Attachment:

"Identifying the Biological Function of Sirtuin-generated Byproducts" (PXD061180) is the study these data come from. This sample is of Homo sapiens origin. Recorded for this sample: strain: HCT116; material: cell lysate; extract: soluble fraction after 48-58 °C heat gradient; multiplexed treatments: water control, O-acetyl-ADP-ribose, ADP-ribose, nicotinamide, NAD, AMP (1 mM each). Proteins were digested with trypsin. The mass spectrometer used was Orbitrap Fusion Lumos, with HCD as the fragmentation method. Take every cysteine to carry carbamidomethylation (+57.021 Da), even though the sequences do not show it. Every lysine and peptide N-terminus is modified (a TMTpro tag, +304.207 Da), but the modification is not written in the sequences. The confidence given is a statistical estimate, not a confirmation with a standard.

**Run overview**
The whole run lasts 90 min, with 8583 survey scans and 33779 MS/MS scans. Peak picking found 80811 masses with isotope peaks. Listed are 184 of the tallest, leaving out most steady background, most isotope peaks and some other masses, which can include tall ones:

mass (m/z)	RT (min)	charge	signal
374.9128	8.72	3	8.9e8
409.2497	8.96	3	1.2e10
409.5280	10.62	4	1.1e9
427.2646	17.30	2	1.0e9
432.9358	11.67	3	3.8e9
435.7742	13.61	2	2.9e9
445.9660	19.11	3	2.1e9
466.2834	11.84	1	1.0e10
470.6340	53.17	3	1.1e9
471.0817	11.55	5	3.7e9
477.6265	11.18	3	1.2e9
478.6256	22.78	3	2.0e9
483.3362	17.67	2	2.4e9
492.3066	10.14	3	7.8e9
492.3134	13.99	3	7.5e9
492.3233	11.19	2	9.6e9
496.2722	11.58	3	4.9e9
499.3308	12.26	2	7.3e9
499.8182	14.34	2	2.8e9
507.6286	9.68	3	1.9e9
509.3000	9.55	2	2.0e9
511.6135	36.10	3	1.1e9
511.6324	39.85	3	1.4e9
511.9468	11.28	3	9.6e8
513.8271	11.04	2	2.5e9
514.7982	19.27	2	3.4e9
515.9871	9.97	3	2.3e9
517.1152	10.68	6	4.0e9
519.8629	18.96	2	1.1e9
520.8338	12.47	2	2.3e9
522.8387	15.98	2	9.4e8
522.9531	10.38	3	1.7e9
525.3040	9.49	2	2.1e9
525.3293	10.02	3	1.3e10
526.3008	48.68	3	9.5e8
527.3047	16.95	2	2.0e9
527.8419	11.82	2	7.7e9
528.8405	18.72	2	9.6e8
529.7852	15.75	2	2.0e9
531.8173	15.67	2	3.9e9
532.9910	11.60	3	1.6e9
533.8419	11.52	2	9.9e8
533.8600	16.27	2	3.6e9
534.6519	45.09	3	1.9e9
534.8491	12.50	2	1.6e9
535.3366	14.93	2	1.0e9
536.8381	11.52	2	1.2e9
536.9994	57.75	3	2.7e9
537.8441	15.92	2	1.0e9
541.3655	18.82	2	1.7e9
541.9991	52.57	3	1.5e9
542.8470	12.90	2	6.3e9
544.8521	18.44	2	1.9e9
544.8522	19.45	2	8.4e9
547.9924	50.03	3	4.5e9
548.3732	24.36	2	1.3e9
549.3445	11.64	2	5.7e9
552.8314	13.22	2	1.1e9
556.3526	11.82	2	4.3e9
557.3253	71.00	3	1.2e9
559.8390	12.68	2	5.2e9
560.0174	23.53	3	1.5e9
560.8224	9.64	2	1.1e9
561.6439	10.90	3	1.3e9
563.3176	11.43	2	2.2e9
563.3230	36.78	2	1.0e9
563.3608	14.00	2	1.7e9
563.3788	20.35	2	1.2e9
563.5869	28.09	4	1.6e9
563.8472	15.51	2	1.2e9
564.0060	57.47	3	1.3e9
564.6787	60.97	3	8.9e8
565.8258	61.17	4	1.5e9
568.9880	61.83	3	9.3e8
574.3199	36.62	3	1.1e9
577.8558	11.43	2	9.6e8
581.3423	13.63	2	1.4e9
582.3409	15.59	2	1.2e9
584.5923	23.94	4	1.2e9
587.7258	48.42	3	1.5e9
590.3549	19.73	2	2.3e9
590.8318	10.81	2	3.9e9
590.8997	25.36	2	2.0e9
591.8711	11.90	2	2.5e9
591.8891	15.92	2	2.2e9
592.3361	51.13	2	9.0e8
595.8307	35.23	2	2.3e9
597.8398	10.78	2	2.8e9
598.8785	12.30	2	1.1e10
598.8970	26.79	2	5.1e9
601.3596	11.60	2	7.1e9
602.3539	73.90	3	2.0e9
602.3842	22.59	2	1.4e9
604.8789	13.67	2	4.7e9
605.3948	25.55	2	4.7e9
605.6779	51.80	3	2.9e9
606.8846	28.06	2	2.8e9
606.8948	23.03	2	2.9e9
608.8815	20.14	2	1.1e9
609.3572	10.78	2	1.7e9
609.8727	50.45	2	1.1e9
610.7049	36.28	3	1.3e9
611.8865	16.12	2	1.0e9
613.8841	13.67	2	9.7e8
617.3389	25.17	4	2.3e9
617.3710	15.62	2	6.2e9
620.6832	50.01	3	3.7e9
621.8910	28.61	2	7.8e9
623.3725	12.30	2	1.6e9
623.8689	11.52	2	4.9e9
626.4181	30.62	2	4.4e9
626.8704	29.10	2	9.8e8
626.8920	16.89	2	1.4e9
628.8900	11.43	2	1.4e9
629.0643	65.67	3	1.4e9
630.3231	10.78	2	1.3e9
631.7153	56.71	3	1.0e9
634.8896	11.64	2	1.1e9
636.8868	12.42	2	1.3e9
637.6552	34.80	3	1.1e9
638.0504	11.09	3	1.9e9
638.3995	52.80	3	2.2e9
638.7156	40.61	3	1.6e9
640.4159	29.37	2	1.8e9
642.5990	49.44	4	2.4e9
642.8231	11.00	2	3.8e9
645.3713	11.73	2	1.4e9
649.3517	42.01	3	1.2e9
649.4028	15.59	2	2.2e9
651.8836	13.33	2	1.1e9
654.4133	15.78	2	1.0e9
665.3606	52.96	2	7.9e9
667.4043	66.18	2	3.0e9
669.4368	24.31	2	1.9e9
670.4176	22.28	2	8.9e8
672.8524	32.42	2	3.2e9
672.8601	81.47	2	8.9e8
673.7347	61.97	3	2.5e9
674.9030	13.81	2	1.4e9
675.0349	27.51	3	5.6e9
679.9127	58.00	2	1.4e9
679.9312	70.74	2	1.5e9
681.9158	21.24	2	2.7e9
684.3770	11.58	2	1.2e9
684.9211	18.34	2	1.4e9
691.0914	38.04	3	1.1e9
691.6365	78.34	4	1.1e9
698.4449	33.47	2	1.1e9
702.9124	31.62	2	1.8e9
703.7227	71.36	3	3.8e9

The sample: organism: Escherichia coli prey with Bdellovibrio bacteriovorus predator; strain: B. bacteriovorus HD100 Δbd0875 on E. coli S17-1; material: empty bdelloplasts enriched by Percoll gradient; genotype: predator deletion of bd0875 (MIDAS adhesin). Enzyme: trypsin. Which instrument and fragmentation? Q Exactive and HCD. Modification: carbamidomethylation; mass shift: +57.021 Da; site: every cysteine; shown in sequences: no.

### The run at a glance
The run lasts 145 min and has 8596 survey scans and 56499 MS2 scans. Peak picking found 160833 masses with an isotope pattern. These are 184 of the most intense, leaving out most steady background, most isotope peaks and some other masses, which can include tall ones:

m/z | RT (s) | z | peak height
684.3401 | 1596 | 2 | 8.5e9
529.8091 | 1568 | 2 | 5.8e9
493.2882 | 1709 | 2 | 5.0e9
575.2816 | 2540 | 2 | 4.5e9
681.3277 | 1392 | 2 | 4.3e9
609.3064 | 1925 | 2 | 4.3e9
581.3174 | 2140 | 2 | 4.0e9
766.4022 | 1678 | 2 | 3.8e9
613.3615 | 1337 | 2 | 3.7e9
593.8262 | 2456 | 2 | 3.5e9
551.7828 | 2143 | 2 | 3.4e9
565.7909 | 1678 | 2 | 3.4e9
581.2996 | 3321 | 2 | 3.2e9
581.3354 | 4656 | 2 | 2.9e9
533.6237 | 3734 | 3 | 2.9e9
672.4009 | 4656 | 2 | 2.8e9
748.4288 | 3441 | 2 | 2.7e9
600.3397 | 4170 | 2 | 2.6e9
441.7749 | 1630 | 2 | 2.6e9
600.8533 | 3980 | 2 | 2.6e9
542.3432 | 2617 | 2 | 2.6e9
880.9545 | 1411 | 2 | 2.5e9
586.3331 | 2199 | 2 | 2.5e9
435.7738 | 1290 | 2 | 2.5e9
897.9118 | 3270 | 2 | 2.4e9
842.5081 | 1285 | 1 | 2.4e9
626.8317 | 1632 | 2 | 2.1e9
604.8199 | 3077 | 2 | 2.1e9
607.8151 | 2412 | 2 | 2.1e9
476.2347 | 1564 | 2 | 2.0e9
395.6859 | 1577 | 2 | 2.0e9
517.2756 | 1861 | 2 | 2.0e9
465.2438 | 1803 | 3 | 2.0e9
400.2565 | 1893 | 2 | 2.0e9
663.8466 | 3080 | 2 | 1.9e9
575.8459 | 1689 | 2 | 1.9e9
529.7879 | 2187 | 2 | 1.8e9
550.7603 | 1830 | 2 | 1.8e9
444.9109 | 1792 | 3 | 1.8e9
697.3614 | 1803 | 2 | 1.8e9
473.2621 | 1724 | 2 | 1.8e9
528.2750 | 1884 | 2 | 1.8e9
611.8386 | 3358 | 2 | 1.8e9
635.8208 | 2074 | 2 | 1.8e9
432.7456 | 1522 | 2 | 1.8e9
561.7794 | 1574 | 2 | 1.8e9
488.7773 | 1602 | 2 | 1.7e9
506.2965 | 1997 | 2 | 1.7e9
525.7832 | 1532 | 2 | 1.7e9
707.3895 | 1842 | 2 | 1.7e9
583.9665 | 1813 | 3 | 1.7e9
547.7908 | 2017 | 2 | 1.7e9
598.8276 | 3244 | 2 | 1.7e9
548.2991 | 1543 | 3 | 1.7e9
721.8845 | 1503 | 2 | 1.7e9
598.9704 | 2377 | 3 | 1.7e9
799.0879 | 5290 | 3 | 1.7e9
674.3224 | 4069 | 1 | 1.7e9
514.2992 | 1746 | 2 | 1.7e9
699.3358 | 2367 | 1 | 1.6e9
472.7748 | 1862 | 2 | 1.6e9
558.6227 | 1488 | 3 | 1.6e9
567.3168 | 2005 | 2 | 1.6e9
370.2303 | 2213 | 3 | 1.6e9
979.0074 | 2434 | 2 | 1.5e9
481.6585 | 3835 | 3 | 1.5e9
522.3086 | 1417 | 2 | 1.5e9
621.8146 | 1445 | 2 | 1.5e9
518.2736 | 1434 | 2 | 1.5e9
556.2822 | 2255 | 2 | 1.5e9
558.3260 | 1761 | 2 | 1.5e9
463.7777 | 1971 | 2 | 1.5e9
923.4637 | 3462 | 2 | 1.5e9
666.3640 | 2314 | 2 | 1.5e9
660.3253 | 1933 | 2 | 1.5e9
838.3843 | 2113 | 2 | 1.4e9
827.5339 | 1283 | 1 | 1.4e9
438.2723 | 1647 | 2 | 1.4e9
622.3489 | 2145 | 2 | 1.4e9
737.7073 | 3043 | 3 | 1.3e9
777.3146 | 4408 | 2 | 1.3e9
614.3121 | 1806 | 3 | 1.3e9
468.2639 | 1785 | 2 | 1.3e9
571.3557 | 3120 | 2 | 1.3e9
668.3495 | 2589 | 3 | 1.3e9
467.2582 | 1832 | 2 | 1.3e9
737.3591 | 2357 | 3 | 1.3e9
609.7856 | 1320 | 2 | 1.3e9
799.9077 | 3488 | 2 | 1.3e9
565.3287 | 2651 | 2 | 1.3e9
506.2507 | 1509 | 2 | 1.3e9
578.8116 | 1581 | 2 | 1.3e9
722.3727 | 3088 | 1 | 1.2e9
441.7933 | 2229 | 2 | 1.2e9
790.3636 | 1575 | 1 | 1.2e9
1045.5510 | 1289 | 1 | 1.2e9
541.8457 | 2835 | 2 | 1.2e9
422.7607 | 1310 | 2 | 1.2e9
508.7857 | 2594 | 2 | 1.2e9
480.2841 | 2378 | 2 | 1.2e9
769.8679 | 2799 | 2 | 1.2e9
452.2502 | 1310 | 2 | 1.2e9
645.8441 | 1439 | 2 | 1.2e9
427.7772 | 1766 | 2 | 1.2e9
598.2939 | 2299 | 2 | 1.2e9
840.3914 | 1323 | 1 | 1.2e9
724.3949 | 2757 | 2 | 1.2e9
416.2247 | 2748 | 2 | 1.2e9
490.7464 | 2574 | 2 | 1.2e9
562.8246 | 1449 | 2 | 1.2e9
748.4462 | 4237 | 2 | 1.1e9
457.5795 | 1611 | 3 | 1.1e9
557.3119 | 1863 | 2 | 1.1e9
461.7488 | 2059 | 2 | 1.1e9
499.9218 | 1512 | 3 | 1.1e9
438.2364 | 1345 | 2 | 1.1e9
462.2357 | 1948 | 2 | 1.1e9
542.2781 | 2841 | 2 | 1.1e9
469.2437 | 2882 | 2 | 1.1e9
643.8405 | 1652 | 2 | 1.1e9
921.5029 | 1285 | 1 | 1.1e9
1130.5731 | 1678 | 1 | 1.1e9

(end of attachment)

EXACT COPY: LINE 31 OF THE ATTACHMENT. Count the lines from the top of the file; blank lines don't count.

515.9871	9.97	3	2.3e9